Graduate Helen describes how she studied while living with sight loss
A Swansea grandmother with sight loss has graduated from The Open University (OU) in Wales with a BSc (Hons) in Criminology and Psychology.
Helen Russell, who has cone dystrophy, works at the Ministry of Justice and began studying in 2015. She chose this degree through her work in law courts, and was encouraged by her colleagues to think about the OU.
“I was looking for answers and a better understanding of human nature, personality and links to criminology,’ says Helen. ‘The course has taught me to be more inquisitive, not to take things at face value, and not to judge.”
Finding the courage
Although Helen is now a proud graduate, she admits that she was initially worried about registering for her course.
“It took many attempted calls before I found the courage to make that call for real,’ she explains. ‘I didn’t think ‘people like me’ could study to degree level and found every excuse not to proceed.
“Whether it was allaying my fears of the examination, reasonable adjustments or offering extra time with tutors should I need it, the OU were reassuring all the way through.”
The Open University are experts in supported part time distance learning, meaning that you can choose where and when to study so that it fits around your life.
Helen was eligible for Disabled Students’ Allowance (DSA). Through this she was given a laptop with ZoomText, which allowed her to enlarge text on the screen and read it out. As she needed to use 36pt font, she was also given a supply of paper and printer ink, often having to print several sheets to review her work.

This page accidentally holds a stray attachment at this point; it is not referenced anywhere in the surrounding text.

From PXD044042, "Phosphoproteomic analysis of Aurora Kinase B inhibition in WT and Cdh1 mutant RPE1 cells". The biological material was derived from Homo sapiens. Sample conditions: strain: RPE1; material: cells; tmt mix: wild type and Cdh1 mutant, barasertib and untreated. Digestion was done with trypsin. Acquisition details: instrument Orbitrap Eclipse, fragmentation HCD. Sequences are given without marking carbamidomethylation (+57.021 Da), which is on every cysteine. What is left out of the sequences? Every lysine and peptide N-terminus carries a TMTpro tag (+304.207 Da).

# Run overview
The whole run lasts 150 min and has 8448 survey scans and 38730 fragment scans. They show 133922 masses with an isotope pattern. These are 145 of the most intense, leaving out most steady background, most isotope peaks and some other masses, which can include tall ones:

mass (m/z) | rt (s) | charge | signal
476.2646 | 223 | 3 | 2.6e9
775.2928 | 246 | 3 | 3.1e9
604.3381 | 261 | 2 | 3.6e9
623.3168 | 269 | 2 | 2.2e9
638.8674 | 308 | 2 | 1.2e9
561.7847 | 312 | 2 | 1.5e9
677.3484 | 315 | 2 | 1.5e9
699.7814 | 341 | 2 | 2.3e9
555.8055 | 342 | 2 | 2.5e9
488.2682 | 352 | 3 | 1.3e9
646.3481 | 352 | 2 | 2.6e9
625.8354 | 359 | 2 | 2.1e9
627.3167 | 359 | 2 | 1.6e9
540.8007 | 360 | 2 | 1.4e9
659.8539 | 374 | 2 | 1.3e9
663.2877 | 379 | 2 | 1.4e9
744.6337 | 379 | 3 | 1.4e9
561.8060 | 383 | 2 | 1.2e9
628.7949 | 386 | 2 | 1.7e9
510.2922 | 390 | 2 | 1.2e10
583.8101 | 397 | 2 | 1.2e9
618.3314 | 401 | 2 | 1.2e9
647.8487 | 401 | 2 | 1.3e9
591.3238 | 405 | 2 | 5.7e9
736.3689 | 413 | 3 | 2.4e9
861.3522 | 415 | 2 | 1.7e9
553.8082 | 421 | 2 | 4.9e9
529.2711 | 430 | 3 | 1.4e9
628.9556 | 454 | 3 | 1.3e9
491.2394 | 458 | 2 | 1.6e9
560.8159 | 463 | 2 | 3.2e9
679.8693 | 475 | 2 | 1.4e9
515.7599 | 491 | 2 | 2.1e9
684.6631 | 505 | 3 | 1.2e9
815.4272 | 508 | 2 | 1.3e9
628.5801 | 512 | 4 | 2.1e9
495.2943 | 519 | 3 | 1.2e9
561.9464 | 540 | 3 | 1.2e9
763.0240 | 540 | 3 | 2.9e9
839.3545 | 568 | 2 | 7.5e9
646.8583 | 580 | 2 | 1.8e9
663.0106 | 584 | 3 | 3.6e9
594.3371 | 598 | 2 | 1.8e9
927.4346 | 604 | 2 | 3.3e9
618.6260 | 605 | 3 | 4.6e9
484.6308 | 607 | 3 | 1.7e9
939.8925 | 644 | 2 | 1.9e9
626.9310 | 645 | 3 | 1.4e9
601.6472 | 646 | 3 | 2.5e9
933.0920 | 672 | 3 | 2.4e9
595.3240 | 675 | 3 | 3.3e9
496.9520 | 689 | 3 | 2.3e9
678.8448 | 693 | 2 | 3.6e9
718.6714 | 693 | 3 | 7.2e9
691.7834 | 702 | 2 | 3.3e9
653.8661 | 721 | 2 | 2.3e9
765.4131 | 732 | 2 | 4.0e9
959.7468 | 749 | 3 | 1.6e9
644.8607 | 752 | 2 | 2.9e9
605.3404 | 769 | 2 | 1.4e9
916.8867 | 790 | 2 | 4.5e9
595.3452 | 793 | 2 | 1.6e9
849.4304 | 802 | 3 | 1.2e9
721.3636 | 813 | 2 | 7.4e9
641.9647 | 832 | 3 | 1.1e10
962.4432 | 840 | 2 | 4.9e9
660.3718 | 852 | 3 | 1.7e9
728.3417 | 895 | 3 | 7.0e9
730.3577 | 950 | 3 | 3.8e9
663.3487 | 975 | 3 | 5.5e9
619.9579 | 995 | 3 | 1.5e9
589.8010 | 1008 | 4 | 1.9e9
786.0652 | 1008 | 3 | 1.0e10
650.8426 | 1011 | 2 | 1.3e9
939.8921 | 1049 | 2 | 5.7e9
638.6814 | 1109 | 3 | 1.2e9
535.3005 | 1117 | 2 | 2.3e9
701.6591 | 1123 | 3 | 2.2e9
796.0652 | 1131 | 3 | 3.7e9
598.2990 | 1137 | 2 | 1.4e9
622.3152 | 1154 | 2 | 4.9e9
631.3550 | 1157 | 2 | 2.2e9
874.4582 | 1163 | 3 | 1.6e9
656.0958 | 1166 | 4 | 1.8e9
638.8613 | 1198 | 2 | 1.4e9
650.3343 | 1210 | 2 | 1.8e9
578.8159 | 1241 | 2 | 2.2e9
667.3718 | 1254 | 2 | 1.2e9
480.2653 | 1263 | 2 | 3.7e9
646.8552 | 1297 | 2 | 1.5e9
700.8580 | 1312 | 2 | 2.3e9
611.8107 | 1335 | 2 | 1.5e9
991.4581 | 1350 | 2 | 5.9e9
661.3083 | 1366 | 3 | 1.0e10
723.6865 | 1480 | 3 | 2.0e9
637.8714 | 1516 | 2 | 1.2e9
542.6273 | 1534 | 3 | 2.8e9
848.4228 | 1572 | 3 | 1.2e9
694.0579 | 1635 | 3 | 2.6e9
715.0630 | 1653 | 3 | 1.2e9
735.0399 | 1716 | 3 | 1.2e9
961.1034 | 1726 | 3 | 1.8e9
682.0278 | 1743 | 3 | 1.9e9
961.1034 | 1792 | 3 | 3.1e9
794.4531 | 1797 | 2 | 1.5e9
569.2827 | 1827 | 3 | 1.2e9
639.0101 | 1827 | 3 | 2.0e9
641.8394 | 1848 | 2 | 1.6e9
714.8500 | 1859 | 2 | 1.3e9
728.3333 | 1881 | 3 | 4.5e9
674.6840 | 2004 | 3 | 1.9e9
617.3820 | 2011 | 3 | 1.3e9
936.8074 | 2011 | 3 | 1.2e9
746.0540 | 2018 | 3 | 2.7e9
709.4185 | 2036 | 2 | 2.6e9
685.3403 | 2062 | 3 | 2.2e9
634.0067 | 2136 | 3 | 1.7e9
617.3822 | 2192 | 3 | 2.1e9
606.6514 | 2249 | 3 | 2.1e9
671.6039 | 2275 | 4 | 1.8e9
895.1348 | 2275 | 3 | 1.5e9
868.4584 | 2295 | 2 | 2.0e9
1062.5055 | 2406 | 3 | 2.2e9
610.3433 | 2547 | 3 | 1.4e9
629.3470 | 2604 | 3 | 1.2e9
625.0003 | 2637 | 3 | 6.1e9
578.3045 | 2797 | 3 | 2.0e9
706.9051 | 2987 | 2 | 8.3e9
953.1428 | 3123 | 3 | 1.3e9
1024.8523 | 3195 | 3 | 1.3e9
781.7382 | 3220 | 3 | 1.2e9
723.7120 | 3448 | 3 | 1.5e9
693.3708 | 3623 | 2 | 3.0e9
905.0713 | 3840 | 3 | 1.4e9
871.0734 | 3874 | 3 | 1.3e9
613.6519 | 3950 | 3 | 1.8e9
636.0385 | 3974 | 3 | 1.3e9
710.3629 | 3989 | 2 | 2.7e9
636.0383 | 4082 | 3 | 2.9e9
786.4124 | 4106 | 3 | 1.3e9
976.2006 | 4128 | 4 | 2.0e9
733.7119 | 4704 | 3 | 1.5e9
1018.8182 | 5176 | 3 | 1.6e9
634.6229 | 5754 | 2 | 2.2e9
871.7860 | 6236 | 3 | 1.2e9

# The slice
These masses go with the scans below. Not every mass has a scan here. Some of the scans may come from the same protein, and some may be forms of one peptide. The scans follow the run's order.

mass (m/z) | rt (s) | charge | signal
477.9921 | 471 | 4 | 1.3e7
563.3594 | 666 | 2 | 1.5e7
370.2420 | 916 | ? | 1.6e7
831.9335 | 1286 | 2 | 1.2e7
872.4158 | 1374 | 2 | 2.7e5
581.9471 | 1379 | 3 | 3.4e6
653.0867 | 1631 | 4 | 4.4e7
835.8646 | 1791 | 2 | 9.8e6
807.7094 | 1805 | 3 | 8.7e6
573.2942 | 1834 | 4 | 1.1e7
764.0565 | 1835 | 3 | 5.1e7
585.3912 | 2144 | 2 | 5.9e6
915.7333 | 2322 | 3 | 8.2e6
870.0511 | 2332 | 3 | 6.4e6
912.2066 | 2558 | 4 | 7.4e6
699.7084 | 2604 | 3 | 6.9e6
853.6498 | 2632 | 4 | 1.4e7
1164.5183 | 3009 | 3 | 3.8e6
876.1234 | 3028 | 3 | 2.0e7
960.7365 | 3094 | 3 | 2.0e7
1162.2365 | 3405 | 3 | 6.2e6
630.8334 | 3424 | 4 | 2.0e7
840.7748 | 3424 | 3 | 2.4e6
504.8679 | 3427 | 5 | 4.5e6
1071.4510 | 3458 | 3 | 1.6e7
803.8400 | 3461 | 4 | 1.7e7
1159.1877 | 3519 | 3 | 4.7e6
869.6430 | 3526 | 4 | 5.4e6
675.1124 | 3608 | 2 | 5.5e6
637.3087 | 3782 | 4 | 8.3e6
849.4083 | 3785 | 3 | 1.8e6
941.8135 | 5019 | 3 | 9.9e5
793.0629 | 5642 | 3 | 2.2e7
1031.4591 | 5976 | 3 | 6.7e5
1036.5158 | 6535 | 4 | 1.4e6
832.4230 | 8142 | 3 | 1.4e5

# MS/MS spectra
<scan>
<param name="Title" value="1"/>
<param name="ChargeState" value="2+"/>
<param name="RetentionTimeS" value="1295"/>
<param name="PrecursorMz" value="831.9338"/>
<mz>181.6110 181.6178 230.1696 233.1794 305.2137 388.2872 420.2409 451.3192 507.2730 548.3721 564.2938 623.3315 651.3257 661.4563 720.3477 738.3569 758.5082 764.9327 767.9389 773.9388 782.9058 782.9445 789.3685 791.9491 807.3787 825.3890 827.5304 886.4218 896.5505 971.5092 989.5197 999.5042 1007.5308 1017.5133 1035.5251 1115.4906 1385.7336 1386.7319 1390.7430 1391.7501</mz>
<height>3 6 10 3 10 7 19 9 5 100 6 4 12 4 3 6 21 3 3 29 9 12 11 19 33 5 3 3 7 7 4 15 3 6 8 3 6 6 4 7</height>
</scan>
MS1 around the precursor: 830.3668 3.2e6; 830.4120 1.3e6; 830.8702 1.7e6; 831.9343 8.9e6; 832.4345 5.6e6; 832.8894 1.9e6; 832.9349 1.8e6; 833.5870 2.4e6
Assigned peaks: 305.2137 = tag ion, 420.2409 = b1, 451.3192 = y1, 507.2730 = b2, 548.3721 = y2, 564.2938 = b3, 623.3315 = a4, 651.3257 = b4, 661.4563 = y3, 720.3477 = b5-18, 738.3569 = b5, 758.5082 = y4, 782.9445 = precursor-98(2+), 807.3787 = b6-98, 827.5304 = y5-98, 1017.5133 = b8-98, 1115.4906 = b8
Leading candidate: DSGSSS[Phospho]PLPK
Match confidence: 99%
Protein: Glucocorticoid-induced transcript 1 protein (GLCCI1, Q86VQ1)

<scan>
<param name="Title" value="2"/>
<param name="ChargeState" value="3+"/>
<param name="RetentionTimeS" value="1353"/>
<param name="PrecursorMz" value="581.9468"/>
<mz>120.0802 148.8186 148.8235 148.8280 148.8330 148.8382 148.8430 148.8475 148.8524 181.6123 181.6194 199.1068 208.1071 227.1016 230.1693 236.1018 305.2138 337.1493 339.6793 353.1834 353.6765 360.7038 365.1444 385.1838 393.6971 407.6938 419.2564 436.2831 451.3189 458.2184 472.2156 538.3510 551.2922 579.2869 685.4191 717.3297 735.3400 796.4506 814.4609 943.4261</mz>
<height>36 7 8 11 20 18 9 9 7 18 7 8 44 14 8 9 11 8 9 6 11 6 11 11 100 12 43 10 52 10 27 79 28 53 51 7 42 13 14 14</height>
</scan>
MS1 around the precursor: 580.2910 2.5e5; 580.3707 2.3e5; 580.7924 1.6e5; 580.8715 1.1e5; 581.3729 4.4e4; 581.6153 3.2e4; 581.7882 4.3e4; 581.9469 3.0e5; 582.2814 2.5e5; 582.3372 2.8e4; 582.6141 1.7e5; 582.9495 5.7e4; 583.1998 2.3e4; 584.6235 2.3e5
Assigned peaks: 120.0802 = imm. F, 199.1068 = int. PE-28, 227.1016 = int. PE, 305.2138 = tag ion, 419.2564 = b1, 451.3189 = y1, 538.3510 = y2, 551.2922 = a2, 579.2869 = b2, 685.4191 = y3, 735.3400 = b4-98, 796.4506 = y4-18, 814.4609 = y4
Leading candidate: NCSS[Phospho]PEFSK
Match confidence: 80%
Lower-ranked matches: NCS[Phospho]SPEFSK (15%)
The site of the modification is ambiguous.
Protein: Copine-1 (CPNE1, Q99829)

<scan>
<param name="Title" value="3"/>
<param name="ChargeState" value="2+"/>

“The OU were so supportive from the outset,’ she says. ‘They guided me though the DSA application, informed each tutor in advance and were thorough in their guidance. I spoke over the telephone at first, then provided medical evidence, my CVI registration number and a letter from the GP. The process was seamless.”
Celebrating in Scotland
As well as the support she received to study, Helen found that The Open University’s flexibility suited her circumstances. Reflecting on her six years of study, she says she would do it all over again in a heartbeat.
Although she is from south-west Wales, Helen chose to graduate at an OU ceremony in Scotland so that she could be joined by her family.
“I travelled to Glasgow as my grandchildren wanted to see Nana graduating,” she recalls. “It was by far the proudest day of my life.”
“We’re thrilled to hear about Helen’s fantastic experience of studying with the Open University,” said RNIB Cymru Director Ansley Workman. “It is proof that, with the right support and accessibility provision, sight loss is no barrier to success. We wish Helen all the best and look forward to hearing more graduation stories from blind and partially sighted students.”
For more information about studying at university, visit https://www.rnib.org.uk/living-with-sight-loss/education-and-learning/education-for-young-people/starting-university/.
Find out more about The Open University in Wales opportunities and funding at www.open.ac.uk.